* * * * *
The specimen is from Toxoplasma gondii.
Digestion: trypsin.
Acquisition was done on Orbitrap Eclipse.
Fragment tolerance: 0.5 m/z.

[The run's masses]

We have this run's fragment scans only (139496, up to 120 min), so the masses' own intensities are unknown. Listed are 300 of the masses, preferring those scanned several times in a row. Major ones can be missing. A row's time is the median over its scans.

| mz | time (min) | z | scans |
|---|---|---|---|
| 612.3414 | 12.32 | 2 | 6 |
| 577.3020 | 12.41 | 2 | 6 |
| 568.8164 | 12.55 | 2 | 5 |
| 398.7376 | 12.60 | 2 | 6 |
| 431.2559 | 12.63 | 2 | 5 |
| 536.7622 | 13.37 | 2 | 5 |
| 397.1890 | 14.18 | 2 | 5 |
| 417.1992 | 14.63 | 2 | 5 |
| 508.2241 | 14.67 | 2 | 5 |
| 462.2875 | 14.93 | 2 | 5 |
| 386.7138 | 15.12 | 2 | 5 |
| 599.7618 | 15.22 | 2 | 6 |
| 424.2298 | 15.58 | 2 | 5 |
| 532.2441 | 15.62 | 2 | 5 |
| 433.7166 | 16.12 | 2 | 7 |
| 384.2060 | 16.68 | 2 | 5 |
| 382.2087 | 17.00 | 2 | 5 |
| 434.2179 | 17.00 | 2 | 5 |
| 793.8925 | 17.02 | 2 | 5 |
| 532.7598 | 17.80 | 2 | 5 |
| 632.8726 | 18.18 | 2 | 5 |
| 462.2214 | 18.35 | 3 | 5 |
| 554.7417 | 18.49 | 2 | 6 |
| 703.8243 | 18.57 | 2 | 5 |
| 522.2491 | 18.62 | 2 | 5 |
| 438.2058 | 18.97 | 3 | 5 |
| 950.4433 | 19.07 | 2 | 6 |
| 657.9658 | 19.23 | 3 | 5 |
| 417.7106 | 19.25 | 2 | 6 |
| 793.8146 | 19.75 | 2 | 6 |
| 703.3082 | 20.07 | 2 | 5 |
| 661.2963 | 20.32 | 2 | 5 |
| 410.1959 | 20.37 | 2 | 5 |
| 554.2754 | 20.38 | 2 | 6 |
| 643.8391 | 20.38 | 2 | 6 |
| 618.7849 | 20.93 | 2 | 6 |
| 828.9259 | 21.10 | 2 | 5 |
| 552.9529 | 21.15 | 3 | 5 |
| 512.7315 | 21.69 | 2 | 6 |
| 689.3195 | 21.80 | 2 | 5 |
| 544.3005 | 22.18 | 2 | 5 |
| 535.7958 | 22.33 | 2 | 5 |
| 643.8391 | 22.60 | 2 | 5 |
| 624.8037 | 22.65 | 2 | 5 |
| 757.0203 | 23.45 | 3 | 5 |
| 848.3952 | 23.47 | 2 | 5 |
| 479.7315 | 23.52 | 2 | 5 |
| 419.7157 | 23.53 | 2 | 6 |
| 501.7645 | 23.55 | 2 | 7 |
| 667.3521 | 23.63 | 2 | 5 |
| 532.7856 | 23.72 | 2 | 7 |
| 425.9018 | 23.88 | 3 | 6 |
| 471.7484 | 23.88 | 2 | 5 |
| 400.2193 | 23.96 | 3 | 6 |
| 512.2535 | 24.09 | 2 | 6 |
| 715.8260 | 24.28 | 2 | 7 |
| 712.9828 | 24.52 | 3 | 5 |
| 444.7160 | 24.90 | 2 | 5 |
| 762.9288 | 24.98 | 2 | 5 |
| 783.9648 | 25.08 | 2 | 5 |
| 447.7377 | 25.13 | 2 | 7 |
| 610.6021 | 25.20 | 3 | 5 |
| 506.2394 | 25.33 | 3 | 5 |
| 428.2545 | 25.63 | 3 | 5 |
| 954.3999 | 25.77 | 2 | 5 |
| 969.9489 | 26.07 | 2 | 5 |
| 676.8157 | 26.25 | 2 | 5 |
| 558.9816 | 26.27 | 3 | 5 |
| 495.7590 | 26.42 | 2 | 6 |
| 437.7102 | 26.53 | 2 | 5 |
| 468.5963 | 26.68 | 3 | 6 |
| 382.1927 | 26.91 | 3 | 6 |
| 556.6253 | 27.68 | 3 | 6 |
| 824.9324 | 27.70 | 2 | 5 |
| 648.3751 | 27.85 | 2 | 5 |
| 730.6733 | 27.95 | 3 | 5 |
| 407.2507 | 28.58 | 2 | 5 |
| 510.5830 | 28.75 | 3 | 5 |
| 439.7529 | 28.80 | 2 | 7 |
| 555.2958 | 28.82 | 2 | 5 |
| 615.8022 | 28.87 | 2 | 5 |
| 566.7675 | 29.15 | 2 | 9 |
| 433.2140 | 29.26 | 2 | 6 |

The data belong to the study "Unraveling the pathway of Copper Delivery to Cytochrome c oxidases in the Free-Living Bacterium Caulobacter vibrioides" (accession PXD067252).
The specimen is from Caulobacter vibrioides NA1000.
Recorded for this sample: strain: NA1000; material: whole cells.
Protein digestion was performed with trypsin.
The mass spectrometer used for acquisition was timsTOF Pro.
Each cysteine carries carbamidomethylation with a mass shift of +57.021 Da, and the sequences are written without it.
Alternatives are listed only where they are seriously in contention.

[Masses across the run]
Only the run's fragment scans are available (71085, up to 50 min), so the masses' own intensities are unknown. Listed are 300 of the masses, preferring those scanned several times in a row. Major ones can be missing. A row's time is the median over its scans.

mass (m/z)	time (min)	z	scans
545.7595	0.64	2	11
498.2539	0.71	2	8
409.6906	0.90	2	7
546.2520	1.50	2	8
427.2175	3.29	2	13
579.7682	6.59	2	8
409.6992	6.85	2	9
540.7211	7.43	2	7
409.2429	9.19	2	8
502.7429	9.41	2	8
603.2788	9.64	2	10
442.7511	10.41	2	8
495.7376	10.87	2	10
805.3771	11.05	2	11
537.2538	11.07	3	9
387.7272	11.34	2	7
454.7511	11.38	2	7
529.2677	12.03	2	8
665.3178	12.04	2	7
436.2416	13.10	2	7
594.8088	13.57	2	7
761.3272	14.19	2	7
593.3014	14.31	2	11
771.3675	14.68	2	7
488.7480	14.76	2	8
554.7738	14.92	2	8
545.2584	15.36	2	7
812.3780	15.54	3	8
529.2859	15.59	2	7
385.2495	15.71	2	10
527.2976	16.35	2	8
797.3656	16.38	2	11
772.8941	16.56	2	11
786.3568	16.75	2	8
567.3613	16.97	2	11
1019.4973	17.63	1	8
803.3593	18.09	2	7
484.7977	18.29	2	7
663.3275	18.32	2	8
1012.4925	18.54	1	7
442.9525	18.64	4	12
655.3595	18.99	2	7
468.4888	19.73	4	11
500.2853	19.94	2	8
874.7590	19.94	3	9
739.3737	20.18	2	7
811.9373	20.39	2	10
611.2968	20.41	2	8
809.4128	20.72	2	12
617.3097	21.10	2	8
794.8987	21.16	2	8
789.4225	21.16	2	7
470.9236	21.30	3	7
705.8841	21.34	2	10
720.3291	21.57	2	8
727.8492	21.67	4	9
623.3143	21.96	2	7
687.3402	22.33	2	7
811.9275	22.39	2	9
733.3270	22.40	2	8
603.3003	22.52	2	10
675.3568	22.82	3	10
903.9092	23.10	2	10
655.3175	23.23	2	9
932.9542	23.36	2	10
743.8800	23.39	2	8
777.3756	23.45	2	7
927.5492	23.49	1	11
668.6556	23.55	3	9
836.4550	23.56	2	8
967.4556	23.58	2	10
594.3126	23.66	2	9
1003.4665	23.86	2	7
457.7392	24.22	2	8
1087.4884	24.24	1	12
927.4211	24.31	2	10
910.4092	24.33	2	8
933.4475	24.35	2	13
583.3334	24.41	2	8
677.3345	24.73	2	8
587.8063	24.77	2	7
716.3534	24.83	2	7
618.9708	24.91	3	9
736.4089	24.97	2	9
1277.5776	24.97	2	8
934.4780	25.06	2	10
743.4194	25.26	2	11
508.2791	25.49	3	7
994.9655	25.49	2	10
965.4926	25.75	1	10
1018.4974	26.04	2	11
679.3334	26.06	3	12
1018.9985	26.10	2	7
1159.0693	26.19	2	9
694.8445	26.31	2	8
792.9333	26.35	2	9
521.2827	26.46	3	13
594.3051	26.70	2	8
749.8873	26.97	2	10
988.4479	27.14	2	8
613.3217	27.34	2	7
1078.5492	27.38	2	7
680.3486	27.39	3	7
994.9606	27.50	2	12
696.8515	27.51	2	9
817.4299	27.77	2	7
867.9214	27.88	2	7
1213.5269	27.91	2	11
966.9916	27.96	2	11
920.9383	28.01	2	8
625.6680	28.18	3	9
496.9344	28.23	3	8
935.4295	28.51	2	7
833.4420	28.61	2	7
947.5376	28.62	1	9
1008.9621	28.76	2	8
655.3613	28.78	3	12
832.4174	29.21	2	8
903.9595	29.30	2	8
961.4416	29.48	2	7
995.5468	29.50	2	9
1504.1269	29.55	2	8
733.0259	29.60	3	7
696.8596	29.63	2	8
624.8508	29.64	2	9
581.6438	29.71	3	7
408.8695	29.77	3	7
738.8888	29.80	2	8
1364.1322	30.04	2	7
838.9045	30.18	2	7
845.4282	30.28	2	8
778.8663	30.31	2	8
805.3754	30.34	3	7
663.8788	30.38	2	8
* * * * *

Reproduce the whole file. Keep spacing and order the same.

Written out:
The specimen is from Toxoplasma gondii.
Digestion: trypsin.
Acquisition was done on Orbitrap Eclipse.
Fragment tolerance: 0.5 m/z.

[The run's masses]

We have this run's fragment scans only (139496, up to 120 min), so the masses' own intensities are unknown. Listed are 300 of the masses, preferring those scanned several times in a row. Major ones can be missing. A row's time is the median over its scans.

| mz | time (min) | z | scans |
|---|---|---|---|
| 612.3414 | 12.32 | 2 | 6 |
| 577.3020 | 12.41 | 2 | 6 |
| 568.8164 | 12.55 | 2 | 5 |
| 398.7376 | 12.60 | 2 | 6 |
| 431.2559 | 12.63 | 2 | 5 |
| 536.7622 | 13.37 | 2 | 5 |
| 397.1890 | 14.18 | 2 | 5 |
| 417.1992 | 14.63 | 2 | 5 |
| 508.2241 | 14.67 | 2 | 5 |
| 462.2875 | 14.93 | 2 | 5 |
| 386.7138 | 15.12 | 2 | 5 |
| 599.7618 | 15.22 | 2 | 6 |
| 424.2298 | 15.58 | 2 | 5 |
| 532.2441 | 15.62 | 2 | 5 |
| 433.7166 | 16.12 | 2 | 7 |
| 384.2060 | 16.68 | 2 | 5 |
| 382.2087 | 17.00 | 2 | 5 |
| 434.2179 | 17.00 | 2 | 5 |
| 793.8925 | 17.02 | 2 | 5 |
| 532.7598 | 17.80 | 2 | 5 |
| 632.8726 | 18.18 | 2 | 5 |
| 462.2214 | 18.35 | 3 | 5 |
| 554.7417 | 18.49 | 2 | 6 |
| 703.8243 | 18.57 | 2 | 5 |
| 522.2491 | 18.62 | 2 | 5 |
| 438.2058 | 18.97 | 3 | 5 |
| 950.4433 | 19.07 | 2 | 6 |
| 657.9658 | 19.23 | 3 | 5 |
| 417.7106 | 19.25 | 2 | 6 |
| 793.8146 | 19.75 | 2 | 6 |
| 703.3082 | 20.07 | 2 | 5 |
| 661.2963 | 20.32 | 2 | 5 |
| 410.1959 | 20.37 | 2 | 5 |
| 554.2754 | 20.38 | 2 | 6 |
| 643.8391 | 20.38 | 2 | 6 |
| 618.7849 | 20.93 | 2 | 6 |
| 828.9259 | 21.10 | 2 | 5 |
| 552.9529 | 21.15 | 3 | 5 |
| 512.7315 | 21.69 | 2 | 6 |
| 689.3195 | 21.80 | 2 | 5 |
| 544.3005 | 22.18 | 2 | 5 |
| 535.7958 | 22.33 | 2 | 5 |
| 643.8391 | 22.60 | 2 | 5 |
| 624.8037 | 22.65 | 2 | 5 |
| 757.0203 | 23.45 | 3 | 5 |
| 848.3952 | 23.47 | 2 | 5 |
| 479.7315 | 23.52 | 2 | 5 |
| 419.7157 | 23.53 | 2 | 6 |
| 501.7645 | 23.55 | 2 | 7 |
| 667.3521 | 23.63 | 2 | 5 |
| 532.7856 | 23.72 | 2 | 7 |
| 425.9018 | 23.88 | 3 | 6 |
| 471.7484 | 23.88 | 2 | 5 |
| 400.2193 | 23.96 | 3 | 6 |
| 512.2535 | 24.09 | 2 | 6 |
| 715.8260 | 24.28 | 2 | 7 |
| 712.9828 | 24.52 | 3 | 5 |
| 444.7160 | 24.90 | 2 | 5 |
| 762.9288 | 24.98 | 2 | 5 |
| 783.9648 | 25.08 | 2 | 5 |
| 447.7377 | 25.13 | 2 | 7 |
| 610.6021 | 25.20 | 3 | 5 |
| 506.2394 | 25.33 | 3 | 5 |
| 428.2545 | 25.63 | 3 | 5 |
| 954.3999 | 25.77 | 2 | 5 |
| 969.9489 | 26.07 | 2 | 5 |
| 676.8157 | 26.25 | 2 | 5 |
| 558.9816 | 26.27 | 3 | 5 |
| 495.7590 | 26.42 | 2 | 6 |
| 437.7102 | 26.53 | 2 | 5 |
| 468.5963 | 26.68 | 3 | 6 |
| 382.1927 | 26.91 | 3 | 6 |
| 556.6253 | 27.68 | 3 | 6 |
| 824.9324 | 27.70 | 2 | 5 |
| 648.3751 | 27.85 | 2 | 5 |
| 730.6733 | 27.95 | 3 | 5 |
| 407.2507 | 28.58 | 2 | 5 |
| 510.5830 | 28.75 | 3 | 5 |
| 439.7529 | 28.80 | 2 | 7 |
| 555.2958 | 28.82 | 2 | 5 |
| 615.8022 | 28.87 | 2 | 5 |
| 566.7675 | 29.15 | 2 | 9 |
| 433.2140 | 29.26 | 2 | 6 |

The data belong to the study "Unraveling the pathway of Copper Delivery to Cytochrome c oxidases in the Free-Living Bacterium Caulobacter vibrioides" (accession PXD067252).
The specimen is from Caulobacter vibrioides NA1000.
Recorded for this sample: strain: NA1000; material: whole cells.
Protein digestion was performed with trypsin.
The mass spectrometer used for acquisition was timsTOF Pro.
Each cysteine carries carbamidomethylation with a mass shift of +57.021 Da, and the sequences are written without it.
Alternatives are listed only where they are seriously in contention.

[Masses across the run]
Only the run's fragment scans are available (71085, up to 50 min), so the masses' own intensities are unknown. Listed are 300 of the masses, preferring those scanned several times in a row. Major ones can be missing. A row's time is the median over its scans.

mass (m/z)	time (min)	z	scans
545.7595	0.64	2	11
498.2539	0.71	2	8
409.6906	0.90	2	7
546.2520	1.50	2	8
427.2175	3.29	2	13
579.7682	6.59	2	8
409.6992	6.85	2	9
540.7211	7.43	2	7
409.2429	9.19	2	8
502.7429	9.41	2	8
603.2788	9.64	2	10
442.7511	10.41	2	8
495.7376	10.87	2	10
805.3771	11.05	2	11
537.2538	11.07	3	9
387.7272	11.34	2	7
454.7511	11.38	2	7
529.2677	12.03	2	8
665.3178	12.04	2	7
436.2416	13.10	2	7
594.8088	13.57	2	7
761.3272	14.19	2	7
593.3014	14.31	2	11
771.3675	14.68	2	7
488.7480	14.76	2	8
554.7738	14.92	2	8
545.2584	15.36	2	7
812.3780	15.54	3	8
529.2859	15.59	2	7
385.2495	15.71	2	10
527.2976	16.35	2	8
797.3656	16.38	2	11
772.8941	16.56	2	11
786.3568	16.75	2	8
567.3613	16.97	2	11
1019.4973	17.63	1	8
803.3593	18.09	2	7
484.7977	18.29	2	7
663.3275	18.32	2	8
1012.4925	18.54	1	7
442.9525	18.64	4	12
655.3595	18.99	2	7
468.4888	19.73	4	11
500.2853	19.94	2	8
874.7590	19.94	3	9
739.3737	20.18	2	7
811.9373	20.39	2	10
611.2968	20.41	2	8
809.4128	20.72	2	12
617.3097	21.10	2	8
794.8987	21.16	2	8
789.4225	21.16	2	7
470.9236	21.30	3	7
705.8841	21.34	2	10
720.3291	21.57	2	8
727.8492	21.67	4	9
623.3143	21.96	2	7
687.3402	22.33	2	7
811.9275	22.39	2	9
733.3270	22.40	2	8
603.3003	22.52	2	10
675.3568	22.82	3	10
903.9092	23.10	2	10
655.3175	23.23	2	9
932.9542	23.36	2	10
743.8800	23.39	2	8
777.3756	23.45	2	7
927.5492	23.49	1	11
668.6556	23.55	3	9
836.4550	23.56	2	8
967.4556	23.58	2	10
594.3126	23.66	2	9
1003.4665	23.86	2	7
457.7392	24.22	2	8
1087.4884	24.24	1	12
927.4211	24.31	2	10
910.4092	24.33	2	8
933.4475	24.35	2	13
583.3334	24.41	2	8
677.3345	24.73	2	8
587.8063	24.77	2	7
716.3534	24.83	2	7
618.9708	24.91	3	9
736.4089	24.97	2	9
1277.5776	24.97	2	8
934.4780	25.06	2	10
743.4194	25.26	2	11
508.2791	25.49	3	7
994.9655	25.49	2	10
965.4926	25.75	1	10
1018.4974	26.04	2	11
679.3334	26.06	3	12
1018.9985	26.10	2	7
1159.0693	26.19	2	9
694.8445	26.31	2	8
792.9333	26.35	2	9
521.2827	26.46	3	13
594.3051	26.70	2	8
749.8873	26.97	2	10
988.4479	27.14	2	8
613.3217	27.34	2	7
1078.5492	27.38	2	7
680.3486	27.39	3	7
994.9606	27.50	2	12
696.8515	27.51	2	9
817.4299	27.77	2	7
867.9214	27.88	2	7
1213.5269	27.91	2	11
966.9916	27.96	2	11
920.9383	28.01	2	8
625.6680	28.18	3	9
496.9344	28.23	3	8
935.4295	28.51	2	7
833.4420	28.61	2	7
947.5376	28.62	1	9
1008.9621	28.76	2	8
655.3613	28.78	3	12
832.4174	29.21	2	8
903.9595	29.30	2	8
961.4416	29.48	2	7
995.5468	29.50	2	9
1504.1269	29.55	2	8
733.0259	29.60	3	7
696.8596	29.63	2	8
624.8508	29.64	2	9
581.6438	29.71	3	7
408.8695	29.77	3	7
738.8888	29.80	2	8
1364.1322	30.04	2	7
838.9045	30.18	2	7
845.4282	30.28	2	8
778.8663	30.31	2	8
805.3754	30.34	3	7
663.8788	30.38	2	8